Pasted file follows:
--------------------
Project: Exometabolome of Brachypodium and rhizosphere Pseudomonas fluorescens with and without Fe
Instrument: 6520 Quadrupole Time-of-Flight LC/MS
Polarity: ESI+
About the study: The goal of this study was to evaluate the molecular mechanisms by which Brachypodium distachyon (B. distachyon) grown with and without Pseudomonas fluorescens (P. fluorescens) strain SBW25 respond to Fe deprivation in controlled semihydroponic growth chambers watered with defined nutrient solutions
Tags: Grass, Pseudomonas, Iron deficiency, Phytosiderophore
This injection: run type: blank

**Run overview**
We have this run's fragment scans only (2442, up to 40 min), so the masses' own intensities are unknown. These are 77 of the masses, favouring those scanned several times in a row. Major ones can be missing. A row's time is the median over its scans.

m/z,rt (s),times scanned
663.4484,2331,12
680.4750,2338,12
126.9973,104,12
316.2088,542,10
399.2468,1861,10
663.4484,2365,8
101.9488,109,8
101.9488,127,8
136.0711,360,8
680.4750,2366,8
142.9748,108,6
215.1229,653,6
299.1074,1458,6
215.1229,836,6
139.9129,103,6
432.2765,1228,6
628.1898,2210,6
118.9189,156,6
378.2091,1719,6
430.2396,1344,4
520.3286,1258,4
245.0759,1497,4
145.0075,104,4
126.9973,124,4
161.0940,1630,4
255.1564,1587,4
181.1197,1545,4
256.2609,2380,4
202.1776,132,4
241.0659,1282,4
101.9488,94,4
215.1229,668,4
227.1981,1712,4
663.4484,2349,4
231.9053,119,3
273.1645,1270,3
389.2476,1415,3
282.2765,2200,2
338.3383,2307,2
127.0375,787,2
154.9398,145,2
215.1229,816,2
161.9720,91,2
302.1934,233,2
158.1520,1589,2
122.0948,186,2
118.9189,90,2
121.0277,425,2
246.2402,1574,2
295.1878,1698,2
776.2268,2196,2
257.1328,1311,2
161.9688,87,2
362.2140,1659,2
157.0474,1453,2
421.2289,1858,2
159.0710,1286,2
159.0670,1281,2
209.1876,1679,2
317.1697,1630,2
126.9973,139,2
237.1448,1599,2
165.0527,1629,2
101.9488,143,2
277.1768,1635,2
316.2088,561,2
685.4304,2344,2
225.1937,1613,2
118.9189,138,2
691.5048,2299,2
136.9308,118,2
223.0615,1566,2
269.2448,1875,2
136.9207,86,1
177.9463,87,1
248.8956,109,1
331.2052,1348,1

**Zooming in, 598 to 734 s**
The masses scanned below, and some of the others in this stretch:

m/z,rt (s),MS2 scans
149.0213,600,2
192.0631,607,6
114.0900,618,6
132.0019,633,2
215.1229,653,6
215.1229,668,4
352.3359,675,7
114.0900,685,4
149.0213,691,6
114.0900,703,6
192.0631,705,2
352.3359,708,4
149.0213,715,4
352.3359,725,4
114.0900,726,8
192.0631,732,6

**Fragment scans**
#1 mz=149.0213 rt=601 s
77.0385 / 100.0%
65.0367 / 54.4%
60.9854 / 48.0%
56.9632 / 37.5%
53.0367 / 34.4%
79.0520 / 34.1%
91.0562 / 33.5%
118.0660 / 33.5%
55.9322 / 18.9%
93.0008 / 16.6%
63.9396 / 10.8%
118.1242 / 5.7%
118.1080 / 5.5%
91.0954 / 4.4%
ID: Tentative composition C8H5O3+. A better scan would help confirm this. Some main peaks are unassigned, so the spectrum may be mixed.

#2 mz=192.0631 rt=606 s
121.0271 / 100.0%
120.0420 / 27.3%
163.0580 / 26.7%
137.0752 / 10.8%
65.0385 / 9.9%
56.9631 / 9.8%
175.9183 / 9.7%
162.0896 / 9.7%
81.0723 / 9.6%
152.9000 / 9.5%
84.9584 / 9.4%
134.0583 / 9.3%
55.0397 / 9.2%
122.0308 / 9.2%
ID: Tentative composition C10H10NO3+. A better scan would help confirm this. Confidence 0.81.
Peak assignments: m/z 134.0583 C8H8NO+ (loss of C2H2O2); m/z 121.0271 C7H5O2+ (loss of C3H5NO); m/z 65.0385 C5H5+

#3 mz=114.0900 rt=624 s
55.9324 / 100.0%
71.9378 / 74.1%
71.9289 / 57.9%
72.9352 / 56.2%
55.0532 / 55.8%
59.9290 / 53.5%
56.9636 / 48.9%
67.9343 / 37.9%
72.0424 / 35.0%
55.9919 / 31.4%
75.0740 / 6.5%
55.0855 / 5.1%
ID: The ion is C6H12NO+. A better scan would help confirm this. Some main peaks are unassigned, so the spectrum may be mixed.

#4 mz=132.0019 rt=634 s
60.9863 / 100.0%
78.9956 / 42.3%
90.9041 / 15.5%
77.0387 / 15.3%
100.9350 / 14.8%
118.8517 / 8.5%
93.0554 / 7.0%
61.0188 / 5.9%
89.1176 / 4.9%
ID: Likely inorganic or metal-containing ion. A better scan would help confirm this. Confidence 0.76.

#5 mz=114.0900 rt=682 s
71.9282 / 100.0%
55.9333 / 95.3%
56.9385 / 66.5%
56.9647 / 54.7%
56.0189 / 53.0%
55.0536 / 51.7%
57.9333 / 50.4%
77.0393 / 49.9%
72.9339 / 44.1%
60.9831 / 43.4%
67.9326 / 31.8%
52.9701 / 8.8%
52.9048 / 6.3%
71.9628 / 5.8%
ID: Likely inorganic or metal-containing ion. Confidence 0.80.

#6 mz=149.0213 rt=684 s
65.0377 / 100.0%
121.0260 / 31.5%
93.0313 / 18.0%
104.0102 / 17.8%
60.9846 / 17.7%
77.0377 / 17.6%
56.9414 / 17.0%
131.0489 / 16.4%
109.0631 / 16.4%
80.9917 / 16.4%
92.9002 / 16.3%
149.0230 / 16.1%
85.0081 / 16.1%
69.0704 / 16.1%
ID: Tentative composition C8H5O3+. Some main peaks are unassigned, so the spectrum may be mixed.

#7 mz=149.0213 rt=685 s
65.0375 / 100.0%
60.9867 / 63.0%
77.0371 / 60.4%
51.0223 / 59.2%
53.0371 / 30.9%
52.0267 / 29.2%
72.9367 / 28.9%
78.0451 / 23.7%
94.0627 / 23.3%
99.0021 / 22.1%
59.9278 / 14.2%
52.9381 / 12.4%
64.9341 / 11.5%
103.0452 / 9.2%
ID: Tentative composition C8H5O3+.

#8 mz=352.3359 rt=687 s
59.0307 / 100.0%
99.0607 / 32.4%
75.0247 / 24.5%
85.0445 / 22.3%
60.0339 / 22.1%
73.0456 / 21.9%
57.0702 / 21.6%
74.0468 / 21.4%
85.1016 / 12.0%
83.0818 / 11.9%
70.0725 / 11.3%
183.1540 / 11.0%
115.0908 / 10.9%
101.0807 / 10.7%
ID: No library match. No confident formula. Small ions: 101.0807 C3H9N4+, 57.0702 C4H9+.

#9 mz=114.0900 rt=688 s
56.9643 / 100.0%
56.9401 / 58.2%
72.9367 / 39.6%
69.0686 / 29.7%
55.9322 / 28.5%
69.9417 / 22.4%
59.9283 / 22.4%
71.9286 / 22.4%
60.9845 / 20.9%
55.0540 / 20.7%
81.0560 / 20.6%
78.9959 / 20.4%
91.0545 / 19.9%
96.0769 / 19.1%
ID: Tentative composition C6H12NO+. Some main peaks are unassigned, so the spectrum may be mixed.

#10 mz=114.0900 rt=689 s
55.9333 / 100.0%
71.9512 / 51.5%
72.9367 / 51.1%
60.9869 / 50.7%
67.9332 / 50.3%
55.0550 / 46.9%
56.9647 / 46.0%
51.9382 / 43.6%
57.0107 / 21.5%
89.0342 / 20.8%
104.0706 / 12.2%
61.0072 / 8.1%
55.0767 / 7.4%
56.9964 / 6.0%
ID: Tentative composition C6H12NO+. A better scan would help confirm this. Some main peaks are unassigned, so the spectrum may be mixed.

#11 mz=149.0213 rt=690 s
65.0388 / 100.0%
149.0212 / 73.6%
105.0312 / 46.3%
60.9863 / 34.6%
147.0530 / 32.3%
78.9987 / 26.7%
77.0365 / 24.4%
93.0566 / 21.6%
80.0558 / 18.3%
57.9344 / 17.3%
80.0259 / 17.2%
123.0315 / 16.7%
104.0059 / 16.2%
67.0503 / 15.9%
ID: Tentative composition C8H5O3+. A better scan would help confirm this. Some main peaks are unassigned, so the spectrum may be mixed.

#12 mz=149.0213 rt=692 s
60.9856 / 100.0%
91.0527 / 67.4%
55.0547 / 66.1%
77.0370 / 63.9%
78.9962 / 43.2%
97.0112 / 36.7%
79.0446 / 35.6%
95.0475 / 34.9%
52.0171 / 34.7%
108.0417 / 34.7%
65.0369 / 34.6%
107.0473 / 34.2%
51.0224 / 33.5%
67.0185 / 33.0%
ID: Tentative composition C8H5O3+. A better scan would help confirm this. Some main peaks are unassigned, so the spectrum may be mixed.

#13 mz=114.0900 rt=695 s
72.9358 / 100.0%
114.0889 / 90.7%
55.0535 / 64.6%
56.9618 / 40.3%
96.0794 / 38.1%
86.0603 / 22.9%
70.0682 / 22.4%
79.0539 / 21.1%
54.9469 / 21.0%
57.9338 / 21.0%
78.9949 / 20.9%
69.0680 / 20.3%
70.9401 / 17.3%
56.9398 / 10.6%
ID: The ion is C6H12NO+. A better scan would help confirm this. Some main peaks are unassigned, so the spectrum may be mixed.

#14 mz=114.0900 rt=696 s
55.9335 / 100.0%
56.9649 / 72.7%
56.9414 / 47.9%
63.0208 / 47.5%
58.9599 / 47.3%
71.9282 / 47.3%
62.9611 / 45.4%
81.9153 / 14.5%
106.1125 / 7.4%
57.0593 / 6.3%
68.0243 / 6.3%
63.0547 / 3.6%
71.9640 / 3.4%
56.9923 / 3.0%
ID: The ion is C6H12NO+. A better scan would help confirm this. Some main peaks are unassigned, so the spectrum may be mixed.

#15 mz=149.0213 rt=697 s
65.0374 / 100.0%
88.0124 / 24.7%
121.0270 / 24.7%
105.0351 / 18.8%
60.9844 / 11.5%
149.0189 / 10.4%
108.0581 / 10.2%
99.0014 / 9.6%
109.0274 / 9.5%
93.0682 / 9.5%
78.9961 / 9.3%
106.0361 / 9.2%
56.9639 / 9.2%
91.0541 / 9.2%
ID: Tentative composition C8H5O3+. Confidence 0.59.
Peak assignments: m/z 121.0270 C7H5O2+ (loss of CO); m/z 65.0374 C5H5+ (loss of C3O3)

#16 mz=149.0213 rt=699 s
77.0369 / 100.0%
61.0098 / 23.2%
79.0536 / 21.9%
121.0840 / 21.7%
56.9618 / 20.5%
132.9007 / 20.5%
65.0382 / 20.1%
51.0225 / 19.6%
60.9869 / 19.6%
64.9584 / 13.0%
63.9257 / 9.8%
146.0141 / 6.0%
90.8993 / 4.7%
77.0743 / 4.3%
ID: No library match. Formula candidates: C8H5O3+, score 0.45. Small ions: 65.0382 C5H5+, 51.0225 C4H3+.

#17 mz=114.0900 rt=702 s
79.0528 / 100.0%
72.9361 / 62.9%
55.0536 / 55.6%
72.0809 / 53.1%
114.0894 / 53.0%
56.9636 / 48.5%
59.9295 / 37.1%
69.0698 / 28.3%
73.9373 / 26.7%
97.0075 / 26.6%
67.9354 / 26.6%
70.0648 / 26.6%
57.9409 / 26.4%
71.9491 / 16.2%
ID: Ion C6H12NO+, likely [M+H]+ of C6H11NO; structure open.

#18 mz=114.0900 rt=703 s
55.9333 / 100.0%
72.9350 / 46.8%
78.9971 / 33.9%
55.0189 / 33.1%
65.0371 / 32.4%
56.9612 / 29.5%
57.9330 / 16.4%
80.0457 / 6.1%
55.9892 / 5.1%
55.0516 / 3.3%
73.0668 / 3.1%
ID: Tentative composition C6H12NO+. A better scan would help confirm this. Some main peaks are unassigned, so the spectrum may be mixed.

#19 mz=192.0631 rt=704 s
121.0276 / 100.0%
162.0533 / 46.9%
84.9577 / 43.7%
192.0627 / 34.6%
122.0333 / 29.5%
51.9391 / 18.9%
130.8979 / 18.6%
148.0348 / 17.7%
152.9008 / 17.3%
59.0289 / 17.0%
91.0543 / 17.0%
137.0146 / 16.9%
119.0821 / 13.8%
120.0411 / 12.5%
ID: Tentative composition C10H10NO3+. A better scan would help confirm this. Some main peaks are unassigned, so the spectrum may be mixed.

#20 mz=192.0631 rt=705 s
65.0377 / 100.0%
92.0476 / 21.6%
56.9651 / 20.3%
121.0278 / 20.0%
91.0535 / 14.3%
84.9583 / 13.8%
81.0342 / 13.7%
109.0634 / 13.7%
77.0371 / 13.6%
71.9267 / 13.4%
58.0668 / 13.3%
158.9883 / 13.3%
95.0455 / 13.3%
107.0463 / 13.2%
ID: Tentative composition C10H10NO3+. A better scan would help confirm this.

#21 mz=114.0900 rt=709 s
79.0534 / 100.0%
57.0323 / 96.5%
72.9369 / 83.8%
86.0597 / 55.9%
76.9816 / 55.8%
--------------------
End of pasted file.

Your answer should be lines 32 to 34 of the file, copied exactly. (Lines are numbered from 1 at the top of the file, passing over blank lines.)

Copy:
145.0075,104,4
126.9973,124,4
161.0940,1630,4